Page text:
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Friday, December 24, 2010

The value of words - What is Value?

I was in a meeting where we discussed the principles of physician compensation. I am actually very proud of my institution in that it is making a concerted effort to get beyond the focus on financial metrics. However, I again was reminded of the difficulty of getting beyond flaws which reside outside of your individual institution, particularly when they are flaws in how people and organizations are financially rewarded for the work they do. No matter how much we want to rise above financial considerations, we are dependent upon money to fuel the engines that drive health care. While money may not be the sole consideration, when it is in short supply, it becomes the major consideration. And it appears to always be in short supply.

As a surrogate for actual billings and collections, we are moving to the use of RVUs, relative value units. They come across with at least the patina of legitimacy. My problem with RVUs is they have been described as the worst of Boston disguised as the best of Chicago. They use the word value but it begs the question as value to whom? RVUs are calculated based upon the objective theory of value, assuming that the value of any good or service can be determined by measuring the inputs required to produce it. This is a fundamentally flawed assumption. No matter how complex the service delivered to any given patient, if the service does not provide something of value to the patient, it is by definition of no value. It might be argued that RVUs are a useful however rough approximation which may be on average correct. I suspect that a closer approximation to reality is that the value assigned to a given activity is almost never aligned with the value actually garnered by actual recipients.

RVUs may be a useful accounting tools when trying to calculate the value of given activity to a practice or health care organization. However, this is where the term value becomes confusing. When various medical pundits throw out the term "value" in medicine, the implication is they are talking about value to patients. Michael Porter summarizes the challenges well in a recent NEJM piece:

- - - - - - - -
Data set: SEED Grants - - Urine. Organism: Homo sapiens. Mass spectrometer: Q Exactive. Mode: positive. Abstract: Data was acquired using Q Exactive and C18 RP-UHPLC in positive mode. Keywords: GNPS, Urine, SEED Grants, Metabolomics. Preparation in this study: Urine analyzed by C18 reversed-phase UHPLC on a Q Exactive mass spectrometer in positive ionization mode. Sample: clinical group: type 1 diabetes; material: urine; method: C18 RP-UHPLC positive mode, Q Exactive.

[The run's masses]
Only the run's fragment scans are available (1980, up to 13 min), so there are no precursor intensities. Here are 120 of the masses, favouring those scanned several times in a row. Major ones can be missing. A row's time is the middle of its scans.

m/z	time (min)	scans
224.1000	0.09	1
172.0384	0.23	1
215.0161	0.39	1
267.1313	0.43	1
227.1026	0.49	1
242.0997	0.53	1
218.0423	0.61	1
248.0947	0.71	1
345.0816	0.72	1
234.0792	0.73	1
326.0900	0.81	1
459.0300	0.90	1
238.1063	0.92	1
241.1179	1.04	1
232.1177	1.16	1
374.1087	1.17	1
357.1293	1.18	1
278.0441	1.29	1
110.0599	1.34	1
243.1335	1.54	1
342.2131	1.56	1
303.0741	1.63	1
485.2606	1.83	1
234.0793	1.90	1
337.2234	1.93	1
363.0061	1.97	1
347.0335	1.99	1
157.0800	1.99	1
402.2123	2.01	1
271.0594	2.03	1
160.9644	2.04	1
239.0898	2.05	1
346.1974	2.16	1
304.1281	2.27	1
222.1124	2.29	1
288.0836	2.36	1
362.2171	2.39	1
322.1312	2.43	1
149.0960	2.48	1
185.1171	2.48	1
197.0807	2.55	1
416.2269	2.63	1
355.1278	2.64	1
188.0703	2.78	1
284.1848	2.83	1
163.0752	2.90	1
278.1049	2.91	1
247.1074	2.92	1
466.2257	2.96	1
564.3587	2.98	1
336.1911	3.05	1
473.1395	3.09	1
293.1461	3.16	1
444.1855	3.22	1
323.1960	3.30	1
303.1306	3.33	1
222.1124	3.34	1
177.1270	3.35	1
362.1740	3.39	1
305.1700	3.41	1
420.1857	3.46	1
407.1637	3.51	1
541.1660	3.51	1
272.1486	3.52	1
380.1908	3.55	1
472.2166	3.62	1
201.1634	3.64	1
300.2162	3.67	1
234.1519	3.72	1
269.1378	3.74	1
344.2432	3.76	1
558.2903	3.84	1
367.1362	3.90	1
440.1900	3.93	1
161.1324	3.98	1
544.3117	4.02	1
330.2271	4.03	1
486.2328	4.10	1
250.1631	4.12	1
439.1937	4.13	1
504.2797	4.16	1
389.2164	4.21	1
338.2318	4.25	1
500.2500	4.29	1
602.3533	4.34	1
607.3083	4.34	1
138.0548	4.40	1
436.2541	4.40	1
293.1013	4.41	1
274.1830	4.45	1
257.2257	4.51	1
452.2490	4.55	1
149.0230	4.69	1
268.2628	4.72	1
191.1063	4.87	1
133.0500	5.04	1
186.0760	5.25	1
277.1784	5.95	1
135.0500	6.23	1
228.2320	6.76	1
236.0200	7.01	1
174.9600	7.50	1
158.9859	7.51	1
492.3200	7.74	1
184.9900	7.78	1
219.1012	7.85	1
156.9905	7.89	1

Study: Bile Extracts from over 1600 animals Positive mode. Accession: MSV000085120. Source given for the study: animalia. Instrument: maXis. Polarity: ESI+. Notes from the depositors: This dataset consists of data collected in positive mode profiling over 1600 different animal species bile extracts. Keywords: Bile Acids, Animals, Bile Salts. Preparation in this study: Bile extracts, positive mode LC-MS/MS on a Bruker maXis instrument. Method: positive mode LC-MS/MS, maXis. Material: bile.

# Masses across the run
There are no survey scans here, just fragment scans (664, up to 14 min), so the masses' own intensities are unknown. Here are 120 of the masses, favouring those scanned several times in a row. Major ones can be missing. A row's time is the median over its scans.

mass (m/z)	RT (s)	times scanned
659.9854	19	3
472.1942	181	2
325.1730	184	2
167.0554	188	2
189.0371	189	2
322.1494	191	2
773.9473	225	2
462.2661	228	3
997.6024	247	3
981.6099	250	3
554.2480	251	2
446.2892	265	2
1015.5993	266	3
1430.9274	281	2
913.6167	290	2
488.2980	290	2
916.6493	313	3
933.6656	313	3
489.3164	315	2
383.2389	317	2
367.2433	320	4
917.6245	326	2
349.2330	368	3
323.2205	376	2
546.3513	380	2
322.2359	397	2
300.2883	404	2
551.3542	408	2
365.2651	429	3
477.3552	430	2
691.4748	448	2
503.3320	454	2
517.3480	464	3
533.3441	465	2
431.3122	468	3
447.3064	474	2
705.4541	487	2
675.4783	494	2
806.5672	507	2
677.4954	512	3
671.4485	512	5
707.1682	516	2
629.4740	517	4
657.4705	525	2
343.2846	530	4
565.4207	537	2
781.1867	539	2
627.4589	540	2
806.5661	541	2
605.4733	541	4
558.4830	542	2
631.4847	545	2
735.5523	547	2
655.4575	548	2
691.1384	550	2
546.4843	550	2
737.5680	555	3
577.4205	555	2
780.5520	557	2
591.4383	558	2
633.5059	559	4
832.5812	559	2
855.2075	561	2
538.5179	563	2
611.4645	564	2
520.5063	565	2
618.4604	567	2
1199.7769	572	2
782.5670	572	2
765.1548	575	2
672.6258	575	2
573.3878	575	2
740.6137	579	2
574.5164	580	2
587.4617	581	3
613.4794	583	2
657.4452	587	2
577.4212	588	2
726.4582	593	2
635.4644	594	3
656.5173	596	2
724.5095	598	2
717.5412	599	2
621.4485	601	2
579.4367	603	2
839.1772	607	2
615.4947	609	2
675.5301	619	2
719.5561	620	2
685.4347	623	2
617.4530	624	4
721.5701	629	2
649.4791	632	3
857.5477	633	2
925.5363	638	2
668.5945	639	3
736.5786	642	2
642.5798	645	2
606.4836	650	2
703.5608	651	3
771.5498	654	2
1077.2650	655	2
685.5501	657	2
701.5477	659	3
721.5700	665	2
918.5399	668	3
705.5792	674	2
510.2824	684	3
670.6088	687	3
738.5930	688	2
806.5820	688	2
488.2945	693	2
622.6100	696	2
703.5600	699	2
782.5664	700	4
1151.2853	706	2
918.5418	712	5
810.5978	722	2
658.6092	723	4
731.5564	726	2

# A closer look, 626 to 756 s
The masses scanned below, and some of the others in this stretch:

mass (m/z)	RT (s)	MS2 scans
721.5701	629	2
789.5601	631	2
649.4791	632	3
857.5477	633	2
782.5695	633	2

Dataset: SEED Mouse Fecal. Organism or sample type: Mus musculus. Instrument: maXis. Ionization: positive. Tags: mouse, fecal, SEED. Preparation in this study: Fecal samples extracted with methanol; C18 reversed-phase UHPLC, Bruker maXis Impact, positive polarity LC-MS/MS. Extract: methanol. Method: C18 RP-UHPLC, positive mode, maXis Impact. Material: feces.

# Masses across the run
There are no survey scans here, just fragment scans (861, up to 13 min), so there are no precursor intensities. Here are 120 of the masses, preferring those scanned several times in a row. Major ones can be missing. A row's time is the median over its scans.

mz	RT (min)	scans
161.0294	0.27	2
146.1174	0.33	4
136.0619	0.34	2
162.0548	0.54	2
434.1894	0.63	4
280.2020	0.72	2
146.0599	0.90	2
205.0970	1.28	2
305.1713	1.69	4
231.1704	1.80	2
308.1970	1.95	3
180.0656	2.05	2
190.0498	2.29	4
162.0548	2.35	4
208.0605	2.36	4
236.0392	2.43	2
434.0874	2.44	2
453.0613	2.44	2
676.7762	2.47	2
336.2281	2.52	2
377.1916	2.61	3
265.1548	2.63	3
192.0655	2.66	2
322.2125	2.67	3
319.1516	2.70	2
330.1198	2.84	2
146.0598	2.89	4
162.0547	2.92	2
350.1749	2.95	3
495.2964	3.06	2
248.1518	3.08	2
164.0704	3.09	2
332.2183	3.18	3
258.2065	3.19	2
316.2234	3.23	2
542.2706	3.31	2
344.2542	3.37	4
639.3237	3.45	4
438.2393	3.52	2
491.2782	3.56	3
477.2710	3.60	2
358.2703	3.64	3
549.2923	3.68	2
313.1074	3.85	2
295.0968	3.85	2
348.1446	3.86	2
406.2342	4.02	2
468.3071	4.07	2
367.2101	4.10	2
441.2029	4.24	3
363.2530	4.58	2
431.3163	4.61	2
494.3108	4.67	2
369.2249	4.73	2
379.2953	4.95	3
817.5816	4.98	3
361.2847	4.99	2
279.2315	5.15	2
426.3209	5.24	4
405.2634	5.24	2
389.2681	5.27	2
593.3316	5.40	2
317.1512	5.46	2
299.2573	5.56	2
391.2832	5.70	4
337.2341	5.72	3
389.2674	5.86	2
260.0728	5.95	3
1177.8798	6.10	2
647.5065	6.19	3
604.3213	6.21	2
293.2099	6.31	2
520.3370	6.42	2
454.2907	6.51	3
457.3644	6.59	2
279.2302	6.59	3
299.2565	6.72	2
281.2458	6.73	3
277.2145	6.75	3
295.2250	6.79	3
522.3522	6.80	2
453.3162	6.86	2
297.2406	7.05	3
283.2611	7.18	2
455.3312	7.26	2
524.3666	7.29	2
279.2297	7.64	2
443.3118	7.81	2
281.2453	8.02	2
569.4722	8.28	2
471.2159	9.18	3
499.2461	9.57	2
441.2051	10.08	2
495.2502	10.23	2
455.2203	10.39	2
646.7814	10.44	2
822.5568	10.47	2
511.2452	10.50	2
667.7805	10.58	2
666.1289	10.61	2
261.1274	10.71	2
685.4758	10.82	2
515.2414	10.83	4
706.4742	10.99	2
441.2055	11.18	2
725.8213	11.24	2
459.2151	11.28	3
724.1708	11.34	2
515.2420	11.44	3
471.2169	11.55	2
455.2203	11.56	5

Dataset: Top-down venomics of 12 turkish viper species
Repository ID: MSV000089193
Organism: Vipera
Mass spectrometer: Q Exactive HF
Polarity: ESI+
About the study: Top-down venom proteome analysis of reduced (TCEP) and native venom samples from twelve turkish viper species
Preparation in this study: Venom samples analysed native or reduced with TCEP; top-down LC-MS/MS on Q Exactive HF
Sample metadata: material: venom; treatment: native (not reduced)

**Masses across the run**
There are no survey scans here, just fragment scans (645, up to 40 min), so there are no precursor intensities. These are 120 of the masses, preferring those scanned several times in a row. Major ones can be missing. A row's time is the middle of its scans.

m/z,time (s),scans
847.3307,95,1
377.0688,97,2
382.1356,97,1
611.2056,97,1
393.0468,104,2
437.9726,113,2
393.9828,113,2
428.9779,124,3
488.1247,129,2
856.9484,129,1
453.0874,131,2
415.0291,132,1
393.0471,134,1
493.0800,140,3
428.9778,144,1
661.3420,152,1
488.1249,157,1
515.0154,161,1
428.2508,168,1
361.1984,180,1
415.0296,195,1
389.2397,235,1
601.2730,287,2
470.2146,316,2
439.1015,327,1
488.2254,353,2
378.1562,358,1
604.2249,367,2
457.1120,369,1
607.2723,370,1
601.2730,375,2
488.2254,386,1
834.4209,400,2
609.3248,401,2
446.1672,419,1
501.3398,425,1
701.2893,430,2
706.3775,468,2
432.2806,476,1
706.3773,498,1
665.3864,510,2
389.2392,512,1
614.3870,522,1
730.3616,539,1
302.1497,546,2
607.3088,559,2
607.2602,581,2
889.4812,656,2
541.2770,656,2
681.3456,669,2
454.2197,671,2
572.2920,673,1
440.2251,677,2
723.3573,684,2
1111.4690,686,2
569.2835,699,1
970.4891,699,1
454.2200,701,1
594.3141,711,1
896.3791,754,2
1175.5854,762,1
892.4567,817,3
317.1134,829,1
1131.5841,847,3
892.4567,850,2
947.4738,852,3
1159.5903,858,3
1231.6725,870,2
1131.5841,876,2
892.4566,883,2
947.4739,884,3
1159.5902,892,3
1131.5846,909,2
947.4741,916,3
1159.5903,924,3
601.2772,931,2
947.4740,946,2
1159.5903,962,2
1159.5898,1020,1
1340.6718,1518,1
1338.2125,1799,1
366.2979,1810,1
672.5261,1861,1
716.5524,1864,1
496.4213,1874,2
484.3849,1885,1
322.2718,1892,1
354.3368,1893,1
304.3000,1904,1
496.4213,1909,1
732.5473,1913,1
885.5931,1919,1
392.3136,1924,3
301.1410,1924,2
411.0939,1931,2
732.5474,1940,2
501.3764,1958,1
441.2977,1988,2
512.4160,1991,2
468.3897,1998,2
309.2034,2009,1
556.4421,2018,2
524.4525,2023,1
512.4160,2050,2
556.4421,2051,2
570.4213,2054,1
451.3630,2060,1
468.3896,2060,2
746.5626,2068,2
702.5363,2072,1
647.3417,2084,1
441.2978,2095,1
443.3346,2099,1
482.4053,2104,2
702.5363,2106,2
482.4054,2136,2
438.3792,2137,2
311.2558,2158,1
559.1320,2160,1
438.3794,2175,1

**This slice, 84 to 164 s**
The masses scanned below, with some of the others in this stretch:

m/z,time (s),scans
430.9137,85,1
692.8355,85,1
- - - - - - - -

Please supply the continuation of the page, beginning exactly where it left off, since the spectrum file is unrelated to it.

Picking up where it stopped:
The current organizational structure and information systems of health care delivery make it challenging to measure (and deliver) value. Thus, most providers fail to do so. Providers tend to measure only what they directly control in a particular intervention and what is easily measured, rather than what matters for outcomes. For example, current measures cover a single department (too narrow to be relevant to patients) or outcomes for a whole hospital, such as infection rates (too broad to be relevant to patients). Or they measure what is billed, even though current reimbursement practices are misaligned with value. Similarly, costs are measured for departments or billing units rather than for the full care cycle over which value is determined. Faulty organizational structure also helps explain why physicians fail to accept joint responsibility for outcomes, blaming lack of control over “outside” actors involved in care (even those in the same hospital) and patients' compliance.
http://www.nejm.org/doi/full/10.1056/NEJMp1011024

The other term which has ambiguous meaning is the word productivity. Within large integrated healthcare systems, productivity is measured by RVUs billed or collections per FTE. Obviously this is a reasonably good measure of value to the healthcare system in our current environment where providers are "paid per click". This idea of productivity may provide almost no information regarding actual value to patients. I suspect that Dr. Mark Midei was viewed as one of his hospital productivity "stars" right up until the day that he was indicted for Medicare fraud for placing stents in patients who did not need them. Productivity is defined as outpoint (outcomes) per worker per unit of time. From the hospitals perspective, the most readily measured output is the money coming in. More money coming in tracks with greater productivity from their perspective. It is hard to fathom that if money is coming in, there is little or no value being generated. That is why behaviors which appear to be outrageous in retrospect go on for so long. Who is going to pull the emergency stop cable on activities which which the only obvious elements is they are ridiculously lucrative? That they are wasteful and not productive is all a matter of perspective and the most readily measurable elements make them look very productive in real time.

So we are left with ambiguous language and a world where we are waiting for the financial phase shift in health care where we will rapidly go from productivity being viewed as doing as much activity as possible to doing as little as possible and remaining effective. How do you plan for such a transition? As one of my colleagues says, it is like planning to rewire the house with the electricity still live. Maybe it will be easier to simply build a new house or at least create a new wing with a separate fusebox?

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